I’ve lamented the infiltration of woo into academic medicine. I’ve even gone so far as to try to keep a list of all the academic medical centers in North America that have “integrative medicine” programs that credulously teach and promote non-evidence-based medicine as though it were evidence-based with my Academic Woo Aggregator. I’ve speculated that the reason academic medical centers are susceptible to the blandishments of woo-meisters is because patients want it and are willing to pay for it. Given that insurance companies won’t pay for this stuff, it’s cash on the barrelhead direct from the patients without all that nasty mucking about with third party payer forms and fighting for reimbursement for services rendered.

Now I know it is indeed all about the money. Thanks, Abel. I had always suspected as much.


  1. #1 howard
    April 17, 2008

    You have my complete agreement about woo. As a pharmaceutical/medical writer who believes in Samuel Johnson’s observation, it’s most certainly about the money. However, in 29 years of reading medical literature, I can still be amazed at the versatility of placebos. Perhaps CAM’s infiltration into academic medicine can be explained by the possibility that patients feel better (or believe they feel better) when getting what they believe. Perhaps medical centers would be better served by departments of placebo studies, or placebology.

  2. #2 Eamon Knight
    April 17, 2008

    But…but…I thought it was you allopathic doctors and Big Pharma who were out to rob the unsuspecting public. Now I learn that alt-med is doing it too! Who can I trust? I’m so confused….

  3. #3 T. Bruce McNeely
    April 17, 2008

    Big CAM?
    Big Woo-woo?

    = Big Money.

  4. #4 dean
    April 17, 2008

    Given that insurance companies won’t pay for this stuff…

    Woo is starting to creep into insurance coverage too. My medical insurance covers acupuncture.

  5. #5 Sastra
    April 17, 2008

    Someone once suggested the label “Big Mommy” for alternative medicine, and it stuck with me.

    Mommy doesn’t know science, but she does know what really works, and she knows it without all that elitist study and book-learning. She uses instincts, intuitions, traditions, and all sorts of natural folk remedies lying around the house and garden. After all, that’s what her mother did, and her mother’s mother before her. Her “experiments” consist only of “try it and you’ll see.” Why think negatively?

    It’s okay for mommies to lie to their little charges, and tell them a kiss which will “make them all better.” If you feel better, even a little bit, then they’ve done their job. They dispense magic feathers, miracle teddy bears, and lemon drops with special powers. It doesn’t matter if they’re all placebos — they “please,” and that’s what it’s all about. Believe.

    You can relax and trust Big Mommy, because if she lies it’s for your own good.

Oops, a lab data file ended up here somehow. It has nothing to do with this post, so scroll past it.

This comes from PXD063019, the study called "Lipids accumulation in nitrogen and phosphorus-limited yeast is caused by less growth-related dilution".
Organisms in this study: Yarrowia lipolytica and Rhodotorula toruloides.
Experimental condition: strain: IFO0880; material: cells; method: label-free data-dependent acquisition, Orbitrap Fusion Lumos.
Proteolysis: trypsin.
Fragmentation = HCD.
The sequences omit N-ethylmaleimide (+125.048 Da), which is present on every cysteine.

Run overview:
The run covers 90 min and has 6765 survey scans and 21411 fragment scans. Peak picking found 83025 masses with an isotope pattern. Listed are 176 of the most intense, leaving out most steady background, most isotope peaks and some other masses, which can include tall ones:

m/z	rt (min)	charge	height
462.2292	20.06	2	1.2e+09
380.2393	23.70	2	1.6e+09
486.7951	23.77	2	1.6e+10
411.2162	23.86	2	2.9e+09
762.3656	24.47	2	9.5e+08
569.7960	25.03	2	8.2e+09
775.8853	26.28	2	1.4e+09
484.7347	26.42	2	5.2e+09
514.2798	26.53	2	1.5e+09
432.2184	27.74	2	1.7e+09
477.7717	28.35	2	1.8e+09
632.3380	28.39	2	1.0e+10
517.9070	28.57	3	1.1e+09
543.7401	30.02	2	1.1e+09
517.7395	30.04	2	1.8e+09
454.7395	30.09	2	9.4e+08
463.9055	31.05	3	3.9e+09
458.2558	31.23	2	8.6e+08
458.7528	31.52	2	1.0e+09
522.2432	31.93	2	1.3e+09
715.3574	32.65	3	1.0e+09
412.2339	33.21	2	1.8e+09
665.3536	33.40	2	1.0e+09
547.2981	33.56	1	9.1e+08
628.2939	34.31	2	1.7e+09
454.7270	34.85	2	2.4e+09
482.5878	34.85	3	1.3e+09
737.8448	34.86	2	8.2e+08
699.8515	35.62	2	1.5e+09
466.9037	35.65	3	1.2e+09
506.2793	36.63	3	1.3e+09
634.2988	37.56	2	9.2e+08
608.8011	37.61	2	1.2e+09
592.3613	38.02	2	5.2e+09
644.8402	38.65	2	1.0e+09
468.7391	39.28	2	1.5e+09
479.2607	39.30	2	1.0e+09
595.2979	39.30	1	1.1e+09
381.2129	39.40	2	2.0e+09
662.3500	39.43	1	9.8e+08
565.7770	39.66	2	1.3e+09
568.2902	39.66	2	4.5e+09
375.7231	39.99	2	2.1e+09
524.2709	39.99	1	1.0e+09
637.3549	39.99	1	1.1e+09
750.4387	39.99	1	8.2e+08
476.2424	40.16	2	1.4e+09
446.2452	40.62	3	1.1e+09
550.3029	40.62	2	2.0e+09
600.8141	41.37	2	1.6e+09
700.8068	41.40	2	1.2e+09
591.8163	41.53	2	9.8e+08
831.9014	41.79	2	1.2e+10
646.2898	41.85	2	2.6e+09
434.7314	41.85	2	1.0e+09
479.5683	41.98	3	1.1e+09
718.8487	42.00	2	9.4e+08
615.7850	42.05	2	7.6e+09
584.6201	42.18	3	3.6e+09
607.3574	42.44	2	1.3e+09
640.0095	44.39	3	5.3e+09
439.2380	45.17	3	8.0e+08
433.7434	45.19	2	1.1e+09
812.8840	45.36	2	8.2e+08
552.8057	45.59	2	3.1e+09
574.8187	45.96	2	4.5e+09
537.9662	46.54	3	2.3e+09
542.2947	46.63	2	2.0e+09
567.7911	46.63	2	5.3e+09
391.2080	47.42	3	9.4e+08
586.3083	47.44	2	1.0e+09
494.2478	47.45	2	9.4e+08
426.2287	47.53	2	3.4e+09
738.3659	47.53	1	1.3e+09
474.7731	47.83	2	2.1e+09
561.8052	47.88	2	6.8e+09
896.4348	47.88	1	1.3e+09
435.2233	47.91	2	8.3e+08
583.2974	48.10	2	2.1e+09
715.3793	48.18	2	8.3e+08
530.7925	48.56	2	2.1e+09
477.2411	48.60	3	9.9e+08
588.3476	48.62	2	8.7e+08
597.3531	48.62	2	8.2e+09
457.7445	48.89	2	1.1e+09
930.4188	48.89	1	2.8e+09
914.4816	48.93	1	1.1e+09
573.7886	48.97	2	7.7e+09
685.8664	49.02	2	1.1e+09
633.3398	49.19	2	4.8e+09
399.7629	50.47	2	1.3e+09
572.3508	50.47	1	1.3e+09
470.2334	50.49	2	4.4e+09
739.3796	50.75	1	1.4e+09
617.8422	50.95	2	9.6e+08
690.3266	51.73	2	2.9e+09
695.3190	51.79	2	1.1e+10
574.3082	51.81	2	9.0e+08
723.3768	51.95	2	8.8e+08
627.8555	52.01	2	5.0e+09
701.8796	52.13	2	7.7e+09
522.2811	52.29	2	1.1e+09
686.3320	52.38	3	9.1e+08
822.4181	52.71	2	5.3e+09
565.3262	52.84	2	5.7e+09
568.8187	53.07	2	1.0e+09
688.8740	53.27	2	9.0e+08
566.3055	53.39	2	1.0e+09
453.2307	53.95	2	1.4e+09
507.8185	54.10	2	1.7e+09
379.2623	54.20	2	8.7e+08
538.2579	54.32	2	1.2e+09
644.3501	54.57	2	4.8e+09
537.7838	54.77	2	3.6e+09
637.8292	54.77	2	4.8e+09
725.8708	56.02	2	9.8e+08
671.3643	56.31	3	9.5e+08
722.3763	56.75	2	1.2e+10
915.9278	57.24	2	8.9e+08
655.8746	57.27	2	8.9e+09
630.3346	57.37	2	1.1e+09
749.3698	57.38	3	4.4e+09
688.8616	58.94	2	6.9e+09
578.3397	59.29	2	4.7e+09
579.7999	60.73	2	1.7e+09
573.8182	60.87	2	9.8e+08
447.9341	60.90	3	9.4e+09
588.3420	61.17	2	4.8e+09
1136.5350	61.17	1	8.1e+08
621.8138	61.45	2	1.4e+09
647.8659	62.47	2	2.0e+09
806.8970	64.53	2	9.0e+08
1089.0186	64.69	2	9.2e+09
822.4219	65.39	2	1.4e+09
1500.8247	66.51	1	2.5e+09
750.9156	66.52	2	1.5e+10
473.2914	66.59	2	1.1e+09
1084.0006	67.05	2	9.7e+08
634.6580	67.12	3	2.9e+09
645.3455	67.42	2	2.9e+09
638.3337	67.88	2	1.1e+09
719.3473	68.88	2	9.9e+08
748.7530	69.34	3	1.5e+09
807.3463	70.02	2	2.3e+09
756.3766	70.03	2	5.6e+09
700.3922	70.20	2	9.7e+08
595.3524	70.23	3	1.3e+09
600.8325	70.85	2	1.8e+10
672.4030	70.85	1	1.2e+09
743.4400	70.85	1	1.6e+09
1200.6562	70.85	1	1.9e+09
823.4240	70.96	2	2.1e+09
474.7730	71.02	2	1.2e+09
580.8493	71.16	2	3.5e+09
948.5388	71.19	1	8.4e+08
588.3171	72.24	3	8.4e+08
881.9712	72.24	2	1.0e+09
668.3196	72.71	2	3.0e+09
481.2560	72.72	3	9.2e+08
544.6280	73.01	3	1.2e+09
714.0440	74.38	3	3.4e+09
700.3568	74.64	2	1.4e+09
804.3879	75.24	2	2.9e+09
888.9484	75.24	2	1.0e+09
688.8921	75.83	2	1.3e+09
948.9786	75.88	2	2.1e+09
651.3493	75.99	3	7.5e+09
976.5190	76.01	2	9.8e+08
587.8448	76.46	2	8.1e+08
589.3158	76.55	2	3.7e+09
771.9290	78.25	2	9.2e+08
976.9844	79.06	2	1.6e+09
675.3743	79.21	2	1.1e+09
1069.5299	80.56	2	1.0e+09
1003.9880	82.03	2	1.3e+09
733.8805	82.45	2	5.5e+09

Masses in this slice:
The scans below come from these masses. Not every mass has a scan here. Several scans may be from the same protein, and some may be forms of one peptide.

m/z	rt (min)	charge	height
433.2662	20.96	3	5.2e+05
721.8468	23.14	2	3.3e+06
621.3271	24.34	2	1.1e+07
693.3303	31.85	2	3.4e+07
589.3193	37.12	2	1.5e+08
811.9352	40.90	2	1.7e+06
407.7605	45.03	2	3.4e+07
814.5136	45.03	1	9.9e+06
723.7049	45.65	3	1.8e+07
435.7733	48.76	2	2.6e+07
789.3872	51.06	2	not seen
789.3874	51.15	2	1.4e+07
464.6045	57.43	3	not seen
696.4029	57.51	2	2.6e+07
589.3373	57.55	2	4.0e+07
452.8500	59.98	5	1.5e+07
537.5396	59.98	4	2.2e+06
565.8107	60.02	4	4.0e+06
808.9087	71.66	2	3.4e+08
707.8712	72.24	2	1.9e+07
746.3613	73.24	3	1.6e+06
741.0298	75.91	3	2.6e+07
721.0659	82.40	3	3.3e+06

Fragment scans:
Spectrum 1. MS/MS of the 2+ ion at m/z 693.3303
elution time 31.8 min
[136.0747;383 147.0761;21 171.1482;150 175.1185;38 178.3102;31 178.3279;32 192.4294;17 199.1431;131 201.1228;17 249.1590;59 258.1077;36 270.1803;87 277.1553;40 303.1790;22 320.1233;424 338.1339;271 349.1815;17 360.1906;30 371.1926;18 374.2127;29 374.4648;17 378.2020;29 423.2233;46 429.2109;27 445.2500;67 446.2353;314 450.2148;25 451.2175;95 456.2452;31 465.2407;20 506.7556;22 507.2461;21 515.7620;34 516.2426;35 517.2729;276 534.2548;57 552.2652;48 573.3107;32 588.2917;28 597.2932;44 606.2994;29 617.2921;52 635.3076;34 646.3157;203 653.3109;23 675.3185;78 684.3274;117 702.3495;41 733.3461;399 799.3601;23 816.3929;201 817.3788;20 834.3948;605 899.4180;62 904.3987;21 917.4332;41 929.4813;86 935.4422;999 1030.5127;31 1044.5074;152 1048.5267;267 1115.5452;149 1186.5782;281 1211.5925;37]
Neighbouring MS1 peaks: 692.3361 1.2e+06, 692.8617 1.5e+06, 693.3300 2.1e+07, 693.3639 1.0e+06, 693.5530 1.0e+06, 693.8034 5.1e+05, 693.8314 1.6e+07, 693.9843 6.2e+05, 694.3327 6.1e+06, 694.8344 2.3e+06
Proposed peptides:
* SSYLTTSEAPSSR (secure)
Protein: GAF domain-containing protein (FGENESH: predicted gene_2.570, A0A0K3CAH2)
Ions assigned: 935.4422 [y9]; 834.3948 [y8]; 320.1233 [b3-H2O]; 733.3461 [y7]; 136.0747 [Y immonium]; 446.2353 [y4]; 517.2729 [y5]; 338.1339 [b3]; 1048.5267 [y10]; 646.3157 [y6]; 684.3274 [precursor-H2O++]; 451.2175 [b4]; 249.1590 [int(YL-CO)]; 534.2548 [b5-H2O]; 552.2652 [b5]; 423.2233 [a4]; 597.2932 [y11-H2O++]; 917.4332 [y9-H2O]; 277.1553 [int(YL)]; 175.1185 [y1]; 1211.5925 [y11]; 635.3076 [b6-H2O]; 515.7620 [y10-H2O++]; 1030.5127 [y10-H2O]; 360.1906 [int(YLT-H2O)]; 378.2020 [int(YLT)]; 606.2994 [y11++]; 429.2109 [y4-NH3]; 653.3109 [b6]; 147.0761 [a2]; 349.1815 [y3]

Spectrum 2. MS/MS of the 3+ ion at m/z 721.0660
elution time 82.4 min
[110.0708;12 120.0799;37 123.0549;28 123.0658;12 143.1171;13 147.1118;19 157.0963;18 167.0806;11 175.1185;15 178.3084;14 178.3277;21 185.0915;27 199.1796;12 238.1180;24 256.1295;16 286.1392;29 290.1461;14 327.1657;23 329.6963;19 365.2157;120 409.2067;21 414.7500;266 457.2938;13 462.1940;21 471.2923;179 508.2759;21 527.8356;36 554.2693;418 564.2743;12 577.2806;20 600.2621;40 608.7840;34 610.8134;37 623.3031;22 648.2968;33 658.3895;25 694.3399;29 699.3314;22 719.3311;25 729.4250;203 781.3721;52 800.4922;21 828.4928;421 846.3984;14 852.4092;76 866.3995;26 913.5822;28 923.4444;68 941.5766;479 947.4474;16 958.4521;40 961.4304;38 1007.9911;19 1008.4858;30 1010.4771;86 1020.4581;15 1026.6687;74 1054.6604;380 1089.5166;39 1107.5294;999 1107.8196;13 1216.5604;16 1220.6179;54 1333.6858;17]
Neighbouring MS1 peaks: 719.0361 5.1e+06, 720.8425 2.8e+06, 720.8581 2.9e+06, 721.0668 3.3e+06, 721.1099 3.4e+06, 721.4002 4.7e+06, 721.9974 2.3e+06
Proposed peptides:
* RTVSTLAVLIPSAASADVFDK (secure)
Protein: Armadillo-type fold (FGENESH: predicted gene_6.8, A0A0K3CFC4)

6. #6 Dr Aust
    April 18, 2008

    I like “Big Mommy”.

    Given the way that CAM has the potential to screw people over by taking lots of their money in exchange for palcebos and sympathy, and sometimes to bamboozle them into neglecting to have propert treatment, can I suggest the following possible mnemonic for what happens to the users:


  7. #7 Lenora
    April 18, 2008

    I love Sastra’s Big Mommy. It is a great decription of well-meaning CAM practioners as well as the field itself. My own mommy was a tough as nails real estate saleswoman. Maybe that’s why the woo mommies (especially the woo midwives) scare the crap out of me.

  8. #8 Matlatzinca
    April 18, 2008

    Have you seen Skeptoid’s take on this? http://skeptoid.com/episodes/4003
    I was discussing the use of “integrative” practices at academic centers with a colleague. The main thrust of the “pro” argument was to provide things that many patients would seek out anyway, but by providing them in a “controlled” environment you ensure that they are also getting effective therapy. The main thrust of the “con” argument is that this provides legitimacy to quackery.
    I can’t bring myself to condone the practice, however, simply based on the fact that one would knowingly be providing a fraudulent service.
    Big Mommy – good one

  9. #9 Ken Connor
    April 19, 2008

    Woo is thriving because ordinary citizens have lost confidence in medical quacks like you, Orac.

  10. #10 Phoenix Woman
    April 20, 2008

    Want to make this go away? Back universal free health care for all. It’s not a coincidence that alternative modalities started gaining popularity as a) trad-med costs started going up and b) insurance companies started to cut back on coverage. Altie therapies can be pricey, but most are still cheaper than, say, a week’s stay in a hospital. And if you’re someone in a desperate situation — in need of cancer treatment yet unwilling to drive your family into bankruptcy for it — then guess what? You’re easy meat for the woo brigade.

  11. #11 Orac
    April 21, 2008

    No, that won’t do it. Need I remind you that the U.K. has universal health care, and its government also funds a homeopathy hospital, while Prince Charles pushes for ever greater funding of woo by the NHS.

    Sorry, universal health coverage won’t solve the woo problem.

  12. #12 BB
    April 24, 2008

    Sorry this is late but another reason it is here is that medical students demand to learn it.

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